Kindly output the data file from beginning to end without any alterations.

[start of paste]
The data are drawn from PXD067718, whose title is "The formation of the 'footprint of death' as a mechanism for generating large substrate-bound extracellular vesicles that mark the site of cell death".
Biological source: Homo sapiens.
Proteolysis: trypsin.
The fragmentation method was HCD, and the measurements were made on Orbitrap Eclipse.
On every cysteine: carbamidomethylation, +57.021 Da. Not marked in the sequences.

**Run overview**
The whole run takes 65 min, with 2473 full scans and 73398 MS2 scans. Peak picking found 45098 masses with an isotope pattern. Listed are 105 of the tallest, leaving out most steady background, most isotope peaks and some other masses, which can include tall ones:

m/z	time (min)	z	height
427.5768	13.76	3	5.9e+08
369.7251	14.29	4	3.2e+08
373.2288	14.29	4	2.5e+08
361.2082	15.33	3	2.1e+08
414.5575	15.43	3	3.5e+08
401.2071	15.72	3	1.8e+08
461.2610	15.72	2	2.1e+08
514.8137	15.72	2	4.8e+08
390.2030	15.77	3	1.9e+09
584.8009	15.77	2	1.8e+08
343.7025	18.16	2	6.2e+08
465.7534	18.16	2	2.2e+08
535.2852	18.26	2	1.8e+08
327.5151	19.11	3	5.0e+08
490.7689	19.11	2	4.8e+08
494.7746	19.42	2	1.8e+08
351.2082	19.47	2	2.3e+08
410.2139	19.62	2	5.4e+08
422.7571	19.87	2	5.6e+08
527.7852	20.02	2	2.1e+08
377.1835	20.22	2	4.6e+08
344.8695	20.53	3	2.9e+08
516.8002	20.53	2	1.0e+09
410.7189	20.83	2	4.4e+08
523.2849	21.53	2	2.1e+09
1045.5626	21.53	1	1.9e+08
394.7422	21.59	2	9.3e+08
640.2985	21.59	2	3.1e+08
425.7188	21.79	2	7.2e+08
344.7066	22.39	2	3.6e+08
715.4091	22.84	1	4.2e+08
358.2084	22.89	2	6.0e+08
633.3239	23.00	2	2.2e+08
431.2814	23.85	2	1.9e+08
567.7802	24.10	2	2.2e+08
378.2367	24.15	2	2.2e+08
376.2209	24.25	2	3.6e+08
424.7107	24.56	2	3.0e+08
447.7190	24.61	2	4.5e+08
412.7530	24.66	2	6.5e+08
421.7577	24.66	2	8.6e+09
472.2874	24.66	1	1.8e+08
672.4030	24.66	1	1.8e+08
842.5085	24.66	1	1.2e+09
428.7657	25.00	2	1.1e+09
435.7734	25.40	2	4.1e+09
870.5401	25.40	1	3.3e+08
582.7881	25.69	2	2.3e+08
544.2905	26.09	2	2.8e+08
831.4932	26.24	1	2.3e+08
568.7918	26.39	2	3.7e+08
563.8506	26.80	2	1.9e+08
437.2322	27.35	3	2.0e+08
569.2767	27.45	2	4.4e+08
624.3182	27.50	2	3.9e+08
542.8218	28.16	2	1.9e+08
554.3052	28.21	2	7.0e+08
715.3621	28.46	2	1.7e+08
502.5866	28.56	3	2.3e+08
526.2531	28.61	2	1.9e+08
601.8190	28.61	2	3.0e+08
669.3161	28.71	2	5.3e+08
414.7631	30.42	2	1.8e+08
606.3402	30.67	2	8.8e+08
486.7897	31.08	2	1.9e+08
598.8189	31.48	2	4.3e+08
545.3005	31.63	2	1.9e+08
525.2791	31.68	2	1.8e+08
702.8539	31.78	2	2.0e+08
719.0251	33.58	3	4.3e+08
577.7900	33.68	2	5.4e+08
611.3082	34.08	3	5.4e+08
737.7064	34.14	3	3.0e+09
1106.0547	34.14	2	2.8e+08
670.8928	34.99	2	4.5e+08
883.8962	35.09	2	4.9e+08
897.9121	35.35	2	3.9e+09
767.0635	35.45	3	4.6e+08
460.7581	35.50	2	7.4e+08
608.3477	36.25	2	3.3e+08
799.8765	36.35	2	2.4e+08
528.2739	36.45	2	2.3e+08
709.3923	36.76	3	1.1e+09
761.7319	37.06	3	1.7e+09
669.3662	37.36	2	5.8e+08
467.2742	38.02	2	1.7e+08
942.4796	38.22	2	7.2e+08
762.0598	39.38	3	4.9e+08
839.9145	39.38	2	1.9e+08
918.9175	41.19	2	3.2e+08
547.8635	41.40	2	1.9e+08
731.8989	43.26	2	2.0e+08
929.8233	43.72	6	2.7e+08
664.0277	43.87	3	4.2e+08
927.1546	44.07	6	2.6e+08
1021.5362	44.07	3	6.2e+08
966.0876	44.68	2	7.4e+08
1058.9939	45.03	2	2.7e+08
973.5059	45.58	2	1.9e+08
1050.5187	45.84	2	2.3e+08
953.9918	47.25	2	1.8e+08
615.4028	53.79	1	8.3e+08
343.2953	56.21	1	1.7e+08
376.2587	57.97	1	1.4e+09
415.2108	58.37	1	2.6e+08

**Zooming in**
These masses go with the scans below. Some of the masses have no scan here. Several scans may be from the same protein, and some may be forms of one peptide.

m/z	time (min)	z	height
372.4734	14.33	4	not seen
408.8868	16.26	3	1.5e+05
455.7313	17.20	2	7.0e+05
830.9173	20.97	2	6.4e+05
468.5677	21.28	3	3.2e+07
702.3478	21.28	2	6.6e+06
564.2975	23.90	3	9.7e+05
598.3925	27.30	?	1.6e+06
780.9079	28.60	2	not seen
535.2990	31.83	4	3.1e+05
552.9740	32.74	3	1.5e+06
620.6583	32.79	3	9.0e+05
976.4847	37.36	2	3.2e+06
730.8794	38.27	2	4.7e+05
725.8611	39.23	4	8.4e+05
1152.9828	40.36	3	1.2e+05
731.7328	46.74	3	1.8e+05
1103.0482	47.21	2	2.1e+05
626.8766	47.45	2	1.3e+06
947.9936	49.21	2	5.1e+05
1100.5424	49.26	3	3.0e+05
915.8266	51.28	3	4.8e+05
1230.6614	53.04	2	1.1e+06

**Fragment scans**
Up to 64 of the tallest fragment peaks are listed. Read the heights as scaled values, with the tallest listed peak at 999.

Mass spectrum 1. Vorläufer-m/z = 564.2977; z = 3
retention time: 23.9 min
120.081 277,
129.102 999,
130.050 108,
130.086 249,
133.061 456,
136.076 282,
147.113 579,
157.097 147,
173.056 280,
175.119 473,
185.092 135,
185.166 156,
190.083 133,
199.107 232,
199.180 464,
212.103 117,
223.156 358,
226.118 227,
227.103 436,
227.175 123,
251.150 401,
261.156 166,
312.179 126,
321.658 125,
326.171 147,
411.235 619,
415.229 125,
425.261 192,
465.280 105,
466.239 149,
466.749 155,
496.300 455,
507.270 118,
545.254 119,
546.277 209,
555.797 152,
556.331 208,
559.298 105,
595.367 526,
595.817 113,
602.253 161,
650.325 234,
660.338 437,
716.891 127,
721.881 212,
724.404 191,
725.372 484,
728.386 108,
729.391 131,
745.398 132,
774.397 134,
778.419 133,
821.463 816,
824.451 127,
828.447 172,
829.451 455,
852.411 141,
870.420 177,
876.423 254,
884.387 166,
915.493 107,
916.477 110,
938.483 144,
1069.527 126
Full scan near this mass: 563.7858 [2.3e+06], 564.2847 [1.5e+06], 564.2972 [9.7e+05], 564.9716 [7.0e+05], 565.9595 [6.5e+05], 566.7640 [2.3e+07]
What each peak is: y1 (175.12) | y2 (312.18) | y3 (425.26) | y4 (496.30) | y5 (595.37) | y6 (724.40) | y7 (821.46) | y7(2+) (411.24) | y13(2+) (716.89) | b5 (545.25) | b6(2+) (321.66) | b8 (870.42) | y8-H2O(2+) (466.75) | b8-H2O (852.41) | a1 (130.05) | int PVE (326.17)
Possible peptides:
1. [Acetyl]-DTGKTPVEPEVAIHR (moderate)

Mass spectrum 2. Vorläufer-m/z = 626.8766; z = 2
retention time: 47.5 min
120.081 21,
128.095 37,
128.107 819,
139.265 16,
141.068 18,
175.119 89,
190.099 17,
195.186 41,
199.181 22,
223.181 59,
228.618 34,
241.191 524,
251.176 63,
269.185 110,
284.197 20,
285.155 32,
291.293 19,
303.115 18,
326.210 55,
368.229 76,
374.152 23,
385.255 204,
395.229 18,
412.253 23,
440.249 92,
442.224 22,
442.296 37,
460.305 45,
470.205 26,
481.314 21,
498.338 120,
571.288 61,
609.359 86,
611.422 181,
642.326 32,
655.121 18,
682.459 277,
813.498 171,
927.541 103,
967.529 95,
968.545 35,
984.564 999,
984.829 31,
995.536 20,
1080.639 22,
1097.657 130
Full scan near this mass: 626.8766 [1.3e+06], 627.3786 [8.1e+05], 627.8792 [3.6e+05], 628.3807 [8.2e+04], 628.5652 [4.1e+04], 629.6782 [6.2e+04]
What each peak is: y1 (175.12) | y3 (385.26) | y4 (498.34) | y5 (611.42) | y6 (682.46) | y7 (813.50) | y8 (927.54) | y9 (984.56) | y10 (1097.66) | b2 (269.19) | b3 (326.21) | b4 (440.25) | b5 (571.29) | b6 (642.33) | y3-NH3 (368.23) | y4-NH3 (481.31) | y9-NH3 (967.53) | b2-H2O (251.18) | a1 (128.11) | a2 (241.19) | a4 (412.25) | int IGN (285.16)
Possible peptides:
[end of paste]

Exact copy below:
The data are drawn from PXD067718, whose title is "The formation of the 'footprint of death' as a mechanism for generating large substrate-bound extracellular vesicles that mark the site of cell death".
Biological source: Homo sapiens.
Proteolysis: trypsin.
The fragmentation method was HCD, and the measurements were made on Orbitrap Eclipse.
On every cysteine: carbamidomethylation, +57.021 Da. Not marked in the sequences.

**Run overview**
The whole run takes 65 min, with 2473 full scans and 73398 MS2 scans. Peak picking found 45098 masses with an isotope pattern. Listed are 105 of the tallest, leaving out most steady background, most isotope peaks and some other masses, which can include tall ones:

m/z	time (min)	z	height
427.5768	13.76	3	5.9e+08
369.7251	14.29	4	3.2e+08
373.2288	14.29	4	2.5e+08
361.2082	15.33	3	2.1e+08
414.5575	15.43	3	3.5e+08
401.2071	15.72	3	1.8e+08
461.2610	15.72	2	2.1e+08
514.8137	15.72	2	4.8e+08
390.2030	15.77	3	1.9e+09
584.8009	15.77	2	1.8e+08
343.7025	18.16	2	6.2e+08
465.7534	18.16	2	2.2e+08
535.2852	18.26	2	1.8e+08
327.5151	19.11	3	5.0e+08
490.7689	19.11	2	4.8e+08
494.7746	19.42	2	1.8e+08
351.2082	19.47	2	2.3e+08
410.2139	19.62	2	5.4e+08
422.7571	19.87	2	5.6e+08
527.7852	20.02	2	2.1e+08
377.1835	20.22	2	4.6e+08
344.8695	20.53	3	2.9e+08
516.8002	20.53	2	1.0e+09
410.7189	20.83	2	4.4e+08
523.2849	21.53	2	2.1e+09
1045.5626	21.53	1	1.9e+08
394.7422	21.59	2	9.3e+08
640.2985	21.59	2	3.1e+08
425.7188	21.79	2	7.2e+08
344.7066	22.39	2	3.6e+08
715.4091	22.84	1	4.2e+08
358.2084	22.89	2	6.0e+08
633.3239	23.00	2	2.2e+08
431.2814	23.85	2	1.9e+08
567.7802	24.10	2	2.2e+08
378.2367	24.15	2	2.2e+08
376.2209	24.25	2	3.6e+08
424.7107	24.56	2	3.0e+08
447.7190	24.61	2	4.5e+08
412.7530	24.66	2	6.5e+08
421.7577	24.66	2	8.6e+09
472.2874	24.66	1	1.8e+08
672.4030	24.66	1	1.8e+08
842.5085	24.66	1	1.2e+09
428.7657	25.00	2	1.1e+09
435.7734	25.40	2	4.1e+09
870.5401	25.40	1	3.3e+08
582.7881	25.69	2	2.3e+08
544.2905	26.09	2	2.8e+08
831.4932	26.24	1	2.3e+08
568.7918	26.39	2	3.7e+08
563.8506	26.80	2	1.9e+08
437.2322	27.35	3	2.0e+08
569.2767	27.45	2	4.4e+08
624.3182	27.50	2	3.9e+08
542.8218	28.16	2	1.9e+08
554.3052	28.21	2	7.0e+08
715.3621	28.46	2	1.7e+08
502.5866	28.56	3	2.3e+08
526.2531	28.61	2	1.9e+08
601.8190	28.61	2	3.0e+08
669.3161	28.71	2	5.3e+08
414.7631	30.42	2	1.8e+08
606.3402	30.67	2	8.8e+08
486.7897	31.08	2	1.9e+08
598.8189	31.48	2	4.3e+08
545.3005	31.63	2	1.9e+08
525.2791	31.68	2	1.8e+08
702.8539	31.78	2	2.0e+08
719.0251	33.58	3	4.3e+08
577.7900	33.68	2	5.4e+08
611.3082	34.08	3	5.4e+08
737.7064	34.14	3	3.0e+09
1106.0547	34.14	2	2.8e+08
670.8928	34.99	2	4.5e+08
883.8962	35.09	2	4.9e+08
897.9121	35.35	2	3.9e+09
767.0635	35.45	3	4.6e+08
460.7581	35.50	2	7.4e+08
608.3477	36.25	2	3.3e+08
799.8765	36.35	2	2.4e+08
528.2739	36.45	2	2.3e+08
709.3923	36.76	3	1.1e+09
761.7319	37.06	3	1.7e+09
669.3662	37.36	2	5.8e+08
467.2742	38.02	2	1.7e+08
942.4796	38.22	2	7.2e+08
762.0598	39.38	3	4.9e+08
839.9145	39.38	2	1.9e+08
918.9175	41.19	2	3.2e+08
547.8635	41.40	2	1.9e+08
731.8989	43.26	2	2.0e+08
929.8233	43.72	6	2.7e+08
664.0277	43.87	3	4.2e+08
927.1546	44.07	6	2.6e+08
1021.5362	44.07	3	6.2e+08
966.0876	44.68	2	7.4e+08
1058.9939	45.03	2	2.7e+08
973.5059	45.58	2	1.9e+08
1050.5187	45.84	2	2.3e+08
953.9918	47.25	2	1.8e+08
615.4028	53.79	1	8.3e+08
343.2953	56.21	1	1.7e+08
376.2587	57.97	1	1.4e+09
415.2108	58.37	1	2.6e+08

**Zooming in**
These masses go with the scans below. Some of the masses have no scan here. Several scans may be from the same protein, and some may be forms of one peptide.

m/z	time (min)	z	height
372.4734	14.33	4	not seen
408.8868	16.26	3	1.5e+05
455.7313	17.20	2	7.0e+05
830.9173	20.97	2	6.4e+05
468.5677	21.28	3	3.2e+07
702.3478	21.28	2	6.6e+06
564.2975	23.90	3	9.7e+05
598.3925	27.30	?	1.6e+06
780.9079	28.60	2	not seen
535.2990	31.83	4	3.1e+05
552.9740	32.74	3	1.5e+06
620.6583	32.79	3	9.0e+05
976.4847	37.36	2	3.2e+06
730.8794	38.27	2	4.7e+05
725.8611	39.23	4	8.4e+05
1152.9828	40.36	3	1.2e+05
731.7328	46.74	3	1.8e+05
1103.0482	47.21	2	2.1e+05
626.8766	47.45	2	1.3e+06
947.9936	49.21	2	5.1e+05
1100.5424	49.26	3	3.0e+05
915.8266	51.28	3	4.8e+05
1230.6614	53.04	2	1.1e+06

**Fragment scans**
Up to 64 of the tallest fragment peaks are listed. Read the heights as scaled values, with the tallest listed peak at 999.

Mass spectrum 1. Vorläufer-m/z = 564.2977; z = 3
retention time: 23.9 min
120.081 277,
129.102 999,
130.050 108,
130.086 249,
133.061 456,
136.076 282,
147.113 579,
157.097 147,
173.056 280,
175.119 473,
185.092 135,
185.166 156,
190.083 133,
199.107 232,
199.180 464,
212.103 117,
223.156 358,
226.118 227,
227.103 436,
227.175 123,
251.150 401,
261.156 166,
312.179 126,
321.658 125,
326.171 147,
411.235 619,
415.229 125,
425.261 192,
465.280 105,
466.239 149,
466.749 155,
496.300 455,
507.270 118,
545.254 119,
546.277 209,
555.797 152,
556.331 208,
559.298 105,
595.367 526,
595.817 113,
602.253 161,
650.325 234,
660.338 437,
716.891 127,
721.881 212,
724.404 191,
725.372 484,
728.386 108,
729.391 131,
745.398 132,
774.397 134,
778.419 133,
821.463 816,
824.451 127,
828.447 172,
829.451 455,
852.411 141,
870.420 177,
876.423 254,
884.387 166,
915.493 107,
916.477 110,
938.483 144,
1069.527 126
Full scan near this mass: 563.7858 [2.3e+06], 564.2847 [1.5e+06], 564.2972 [9.7e+05], 564.9716 [7.0e+05], 565.9595 [6.5e+05], 566.7640 [2.3e+07]
What each peak is: y1 (175.12) | y2 (312.18) | y3 (425.26) | y4 (496.30) | y5 (595.37) | y6 (724.40) | y7 (821.46) | y7(2+) (411.24) | y13(2+) (716.89) | b5 (545.25) | b6(2+) (321.66) | b8 (870.42) | y8-H2O(2+) (466.75) | b8-H2O (852.41) | a1 (130.05) | int PVE (326.17)
Possible peptides:
1. [Acetyl]-DTGKTPVEPEVAIHR (moderate)

Mass spectrum 2. Vorläufer-m/z = 626.8766; z = 2
retention time: 47.5 min
120.081 21,
128.095 37,
128.107 819,
139.265 16,
141.068 18,
175.119 89,
190.099 17,
195.186 41,
199.181 22,
223.181 59,
228.618 34,
241.191 524,
251.176 63,
269.185 110,
284.197 20,
285.155 32,
291.293 19,
303.115 18,
326.210 55,
368.229 76,
374.152 23,
385.255 204,
395.229 18,
412.253 23,
440.249 92,
442.224 22,
442.296 37,
460.305 45,
470.205 26,
481.314 21,
498.338 120,
571.288 61,
609.359 86,
611.422 181,
642.326 32,
655.121 18,
682.459 277,
813.498 171,
927.541 103,
967.529 95,
968.545 35,
984.564 999,
984.829 31,
995.536 20,
1080.639 22,
1097.657 130
Full scan near this mass: 626.8766 [1.3e+06], 627.3786 [8.1e+05], 627.8792 [3.6e+05], 628.3807 [8.2e+04], 628.5652 [4.1e+04], 629.6782 [6.2e+04]
What each peak is: y1 (175.12) | y3 (385.26) | y4 (498.34) | y5 (611.42) | y6 (682.46) | y7 (813.50) | y8 (927.54) | y9 (984.56) | y10 (1097.66) | b2 (269.19) | b3 (326.21) | b4 (440.25) | b5 (571.29) | b6 (642.33) | y3-NH3 (368.23) | y4-NH3 (481.31) | y9-NH3 (967.53) | b2-H2O (251.18) | a1 (128.11) | a2 (241.19) | a4 (412.25) | int IGN (285.16)
Possible peptides: